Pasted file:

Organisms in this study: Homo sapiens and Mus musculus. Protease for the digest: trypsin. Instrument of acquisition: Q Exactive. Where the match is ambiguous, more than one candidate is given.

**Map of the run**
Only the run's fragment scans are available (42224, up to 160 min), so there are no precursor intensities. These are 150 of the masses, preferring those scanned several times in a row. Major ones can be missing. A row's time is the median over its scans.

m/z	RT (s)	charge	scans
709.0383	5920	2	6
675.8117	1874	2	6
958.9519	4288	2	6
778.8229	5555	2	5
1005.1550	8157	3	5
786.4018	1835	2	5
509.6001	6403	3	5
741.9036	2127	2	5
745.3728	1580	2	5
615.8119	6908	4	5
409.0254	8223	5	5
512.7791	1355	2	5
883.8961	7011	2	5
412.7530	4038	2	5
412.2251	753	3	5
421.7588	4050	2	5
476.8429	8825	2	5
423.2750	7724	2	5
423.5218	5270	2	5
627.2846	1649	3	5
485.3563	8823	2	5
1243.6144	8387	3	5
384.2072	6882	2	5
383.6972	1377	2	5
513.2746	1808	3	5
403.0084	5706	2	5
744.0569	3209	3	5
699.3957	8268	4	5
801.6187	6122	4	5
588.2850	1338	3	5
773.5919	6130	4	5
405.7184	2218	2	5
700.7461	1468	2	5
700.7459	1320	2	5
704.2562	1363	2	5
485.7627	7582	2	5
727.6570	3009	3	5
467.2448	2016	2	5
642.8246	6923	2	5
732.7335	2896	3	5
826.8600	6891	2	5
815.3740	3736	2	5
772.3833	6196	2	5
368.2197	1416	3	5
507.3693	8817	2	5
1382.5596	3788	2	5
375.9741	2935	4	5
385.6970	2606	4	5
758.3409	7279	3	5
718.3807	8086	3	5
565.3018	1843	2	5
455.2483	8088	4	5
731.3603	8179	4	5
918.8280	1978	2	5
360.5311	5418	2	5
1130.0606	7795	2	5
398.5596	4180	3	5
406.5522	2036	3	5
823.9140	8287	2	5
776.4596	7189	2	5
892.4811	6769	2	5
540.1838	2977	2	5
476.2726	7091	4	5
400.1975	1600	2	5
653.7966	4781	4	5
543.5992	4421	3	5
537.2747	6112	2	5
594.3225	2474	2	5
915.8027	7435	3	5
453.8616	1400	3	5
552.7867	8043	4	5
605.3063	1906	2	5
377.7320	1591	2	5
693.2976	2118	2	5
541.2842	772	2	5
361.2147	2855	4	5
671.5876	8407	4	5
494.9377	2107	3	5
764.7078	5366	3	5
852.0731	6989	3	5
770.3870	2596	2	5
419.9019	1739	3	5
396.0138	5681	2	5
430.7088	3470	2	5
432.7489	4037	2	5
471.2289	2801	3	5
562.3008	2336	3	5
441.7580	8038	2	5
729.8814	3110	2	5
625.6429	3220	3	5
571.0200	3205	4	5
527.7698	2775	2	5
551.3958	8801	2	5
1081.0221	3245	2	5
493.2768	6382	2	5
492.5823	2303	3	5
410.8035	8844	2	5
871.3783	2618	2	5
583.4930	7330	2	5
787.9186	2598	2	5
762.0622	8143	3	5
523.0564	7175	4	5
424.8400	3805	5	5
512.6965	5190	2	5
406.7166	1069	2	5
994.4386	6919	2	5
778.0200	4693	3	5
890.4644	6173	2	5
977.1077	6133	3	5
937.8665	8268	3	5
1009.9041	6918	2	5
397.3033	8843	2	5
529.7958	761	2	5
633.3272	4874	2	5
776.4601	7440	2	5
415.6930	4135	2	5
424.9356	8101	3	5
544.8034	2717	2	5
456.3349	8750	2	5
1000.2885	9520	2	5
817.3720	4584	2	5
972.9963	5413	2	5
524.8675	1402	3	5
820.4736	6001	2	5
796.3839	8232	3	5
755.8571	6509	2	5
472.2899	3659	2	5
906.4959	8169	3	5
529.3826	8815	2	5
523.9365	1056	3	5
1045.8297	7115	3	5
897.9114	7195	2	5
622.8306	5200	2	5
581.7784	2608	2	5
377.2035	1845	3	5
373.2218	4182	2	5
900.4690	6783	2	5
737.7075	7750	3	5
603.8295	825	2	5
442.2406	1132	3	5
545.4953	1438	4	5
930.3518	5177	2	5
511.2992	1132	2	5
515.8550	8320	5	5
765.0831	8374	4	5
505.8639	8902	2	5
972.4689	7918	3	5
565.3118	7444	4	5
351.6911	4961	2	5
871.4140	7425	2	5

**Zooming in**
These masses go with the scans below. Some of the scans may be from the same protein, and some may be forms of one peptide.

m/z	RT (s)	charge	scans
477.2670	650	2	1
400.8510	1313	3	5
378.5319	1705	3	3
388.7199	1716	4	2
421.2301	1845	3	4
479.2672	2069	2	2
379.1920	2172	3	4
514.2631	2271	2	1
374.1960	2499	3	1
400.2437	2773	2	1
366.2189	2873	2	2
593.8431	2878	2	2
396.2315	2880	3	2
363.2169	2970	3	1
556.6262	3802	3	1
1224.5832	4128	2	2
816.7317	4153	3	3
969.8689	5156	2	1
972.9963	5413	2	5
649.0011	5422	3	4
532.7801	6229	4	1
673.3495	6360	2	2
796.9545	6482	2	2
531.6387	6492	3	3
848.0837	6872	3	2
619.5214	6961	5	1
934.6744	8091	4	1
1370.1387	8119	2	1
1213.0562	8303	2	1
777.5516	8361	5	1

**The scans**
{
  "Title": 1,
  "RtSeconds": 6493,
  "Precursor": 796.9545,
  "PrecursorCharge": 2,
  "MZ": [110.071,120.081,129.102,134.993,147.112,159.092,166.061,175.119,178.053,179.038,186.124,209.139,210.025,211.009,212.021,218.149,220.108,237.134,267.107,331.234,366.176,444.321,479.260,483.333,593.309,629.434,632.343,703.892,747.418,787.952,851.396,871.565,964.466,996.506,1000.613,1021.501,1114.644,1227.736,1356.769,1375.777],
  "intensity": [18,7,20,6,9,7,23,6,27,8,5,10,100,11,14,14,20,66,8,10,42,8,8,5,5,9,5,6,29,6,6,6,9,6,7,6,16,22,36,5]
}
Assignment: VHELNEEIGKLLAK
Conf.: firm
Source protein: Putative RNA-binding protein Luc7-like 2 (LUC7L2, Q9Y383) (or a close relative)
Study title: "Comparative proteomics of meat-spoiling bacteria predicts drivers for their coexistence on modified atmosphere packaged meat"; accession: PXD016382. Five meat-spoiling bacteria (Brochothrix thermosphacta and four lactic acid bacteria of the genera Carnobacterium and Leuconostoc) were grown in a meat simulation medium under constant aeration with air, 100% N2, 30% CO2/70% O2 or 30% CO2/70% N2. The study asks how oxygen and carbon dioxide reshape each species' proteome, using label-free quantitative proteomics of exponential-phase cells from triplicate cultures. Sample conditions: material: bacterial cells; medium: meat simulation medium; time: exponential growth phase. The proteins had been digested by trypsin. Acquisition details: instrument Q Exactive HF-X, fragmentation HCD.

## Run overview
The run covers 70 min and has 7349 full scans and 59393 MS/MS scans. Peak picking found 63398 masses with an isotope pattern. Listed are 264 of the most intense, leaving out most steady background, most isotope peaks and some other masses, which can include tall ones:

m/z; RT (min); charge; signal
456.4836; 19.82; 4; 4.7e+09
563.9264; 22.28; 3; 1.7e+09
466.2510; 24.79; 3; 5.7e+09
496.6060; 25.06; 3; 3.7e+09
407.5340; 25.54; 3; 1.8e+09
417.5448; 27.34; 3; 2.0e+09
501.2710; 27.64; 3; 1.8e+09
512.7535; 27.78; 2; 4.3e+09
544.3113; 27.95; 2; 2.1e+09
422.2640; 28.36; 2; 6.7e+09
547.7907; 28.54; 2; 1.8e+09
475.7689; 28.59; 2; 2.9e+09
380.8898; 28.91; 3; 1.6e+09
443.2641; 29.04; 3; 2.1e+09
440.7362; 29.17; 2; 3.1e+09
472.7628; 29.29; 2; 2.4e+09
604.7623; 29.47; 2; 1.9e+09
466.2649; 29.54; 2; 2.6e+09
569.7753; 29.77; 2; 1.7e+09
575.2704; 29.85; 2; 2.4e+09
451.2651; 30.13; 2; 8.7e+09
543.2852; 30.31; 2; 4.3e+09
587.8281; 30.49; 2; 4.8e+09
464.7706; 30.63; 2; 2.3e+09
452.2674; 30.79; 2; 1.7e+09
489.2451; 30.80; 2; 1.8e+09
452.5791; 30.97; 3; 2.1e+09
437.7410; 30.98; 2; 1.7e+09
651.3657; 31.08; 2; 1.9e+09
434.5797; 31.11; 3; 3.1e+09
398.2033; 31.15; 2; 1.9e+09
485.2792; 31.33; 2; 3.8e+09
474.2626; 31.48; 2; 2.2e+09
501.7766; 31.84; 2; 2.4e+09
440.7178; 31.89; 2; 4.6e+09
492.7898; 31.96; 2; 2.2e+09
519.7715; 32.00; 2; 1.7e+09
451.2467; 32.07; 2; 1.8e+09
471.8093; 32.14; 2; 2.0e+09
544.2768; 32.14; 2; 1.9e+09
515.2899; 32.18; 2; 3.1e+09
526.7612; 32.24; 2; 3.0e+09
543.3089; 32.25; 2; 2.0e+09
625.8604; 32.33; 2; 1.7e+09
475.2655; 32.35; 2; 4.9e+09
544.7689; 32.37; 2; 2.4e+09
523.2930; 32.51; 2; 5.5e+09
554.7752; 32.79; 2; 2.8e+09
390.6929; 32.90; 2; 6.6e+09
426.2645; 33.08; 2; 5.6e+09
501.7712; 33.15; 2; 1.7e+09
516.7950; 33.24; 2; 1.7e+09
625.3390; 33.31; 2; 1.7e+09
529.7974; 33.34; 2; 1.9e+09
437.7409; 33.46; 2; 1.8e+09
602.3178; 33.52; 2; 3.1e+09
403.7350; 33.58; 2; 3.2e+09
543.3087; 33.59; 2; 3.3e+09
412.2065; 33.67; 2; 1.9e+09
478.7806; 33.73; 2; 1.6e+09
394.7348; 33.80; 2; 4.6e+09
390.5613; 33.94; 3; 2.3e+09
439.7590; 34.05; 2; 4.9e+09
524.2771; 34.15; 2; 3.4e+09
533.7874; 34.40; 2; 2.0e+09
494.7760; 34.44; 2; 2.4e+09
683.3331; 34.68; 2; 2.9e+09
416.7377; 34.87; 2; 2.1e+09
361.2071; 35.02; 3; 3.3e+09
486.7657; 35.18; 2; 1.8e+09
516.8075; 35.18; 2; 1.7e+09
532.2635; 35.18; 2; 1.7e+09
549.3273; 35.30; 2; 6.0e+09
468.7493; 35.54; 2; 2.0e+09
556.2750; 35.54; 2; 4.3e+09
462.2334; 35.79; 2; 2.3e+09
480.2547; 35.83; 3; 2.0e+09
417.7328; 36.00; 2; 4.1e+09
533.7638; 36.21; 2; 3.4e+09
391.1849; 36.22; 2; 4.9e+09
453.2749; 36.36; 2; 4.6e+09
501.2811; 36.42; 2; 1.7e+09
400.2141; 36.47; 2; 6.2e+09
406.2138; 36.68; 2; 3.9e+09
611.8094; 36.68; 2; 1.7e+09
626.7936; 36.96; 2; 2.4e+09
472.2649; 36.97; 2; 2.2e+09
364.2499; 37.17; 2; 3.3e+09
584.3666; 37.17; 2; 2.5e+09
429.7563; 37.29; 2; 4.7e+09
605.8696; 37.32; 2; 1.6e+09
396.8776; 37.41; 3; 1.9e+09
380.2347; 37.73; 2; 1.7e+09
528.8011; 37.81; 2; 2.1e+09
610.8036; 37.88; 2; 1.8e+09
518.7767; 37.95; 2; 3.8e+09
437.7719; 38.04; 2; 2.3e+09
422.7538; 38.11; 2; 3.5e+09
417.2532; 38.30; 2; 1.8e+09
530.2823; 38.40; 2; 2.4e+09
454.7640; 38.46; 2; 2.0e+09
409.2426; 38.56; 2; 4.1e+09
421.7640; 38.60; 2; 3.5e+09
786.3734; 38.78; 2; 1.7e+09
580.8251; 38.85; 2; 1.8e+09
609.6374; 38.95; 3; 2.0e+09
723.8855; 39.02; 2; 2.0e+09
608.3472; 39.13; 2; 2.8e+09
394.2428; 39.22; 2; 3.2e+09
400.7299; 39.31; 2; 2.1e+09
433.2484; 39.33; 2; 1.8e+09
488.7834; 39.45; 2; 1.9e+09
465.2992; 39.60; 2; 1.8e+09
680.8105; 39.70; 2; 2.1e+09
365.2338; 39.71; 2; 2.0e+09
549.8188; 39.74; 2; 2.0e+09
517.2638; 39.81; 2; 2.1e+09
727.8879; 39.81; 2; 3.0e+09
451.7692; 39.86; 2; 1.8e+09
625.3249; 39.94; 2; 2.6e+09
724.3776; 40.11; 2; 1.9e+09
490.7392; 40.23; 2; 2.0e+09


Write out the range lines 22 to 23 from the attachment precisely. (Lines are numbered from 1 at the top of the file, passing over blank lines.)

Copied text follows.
423.2750	7724	2	5
423.5218	5270	2	5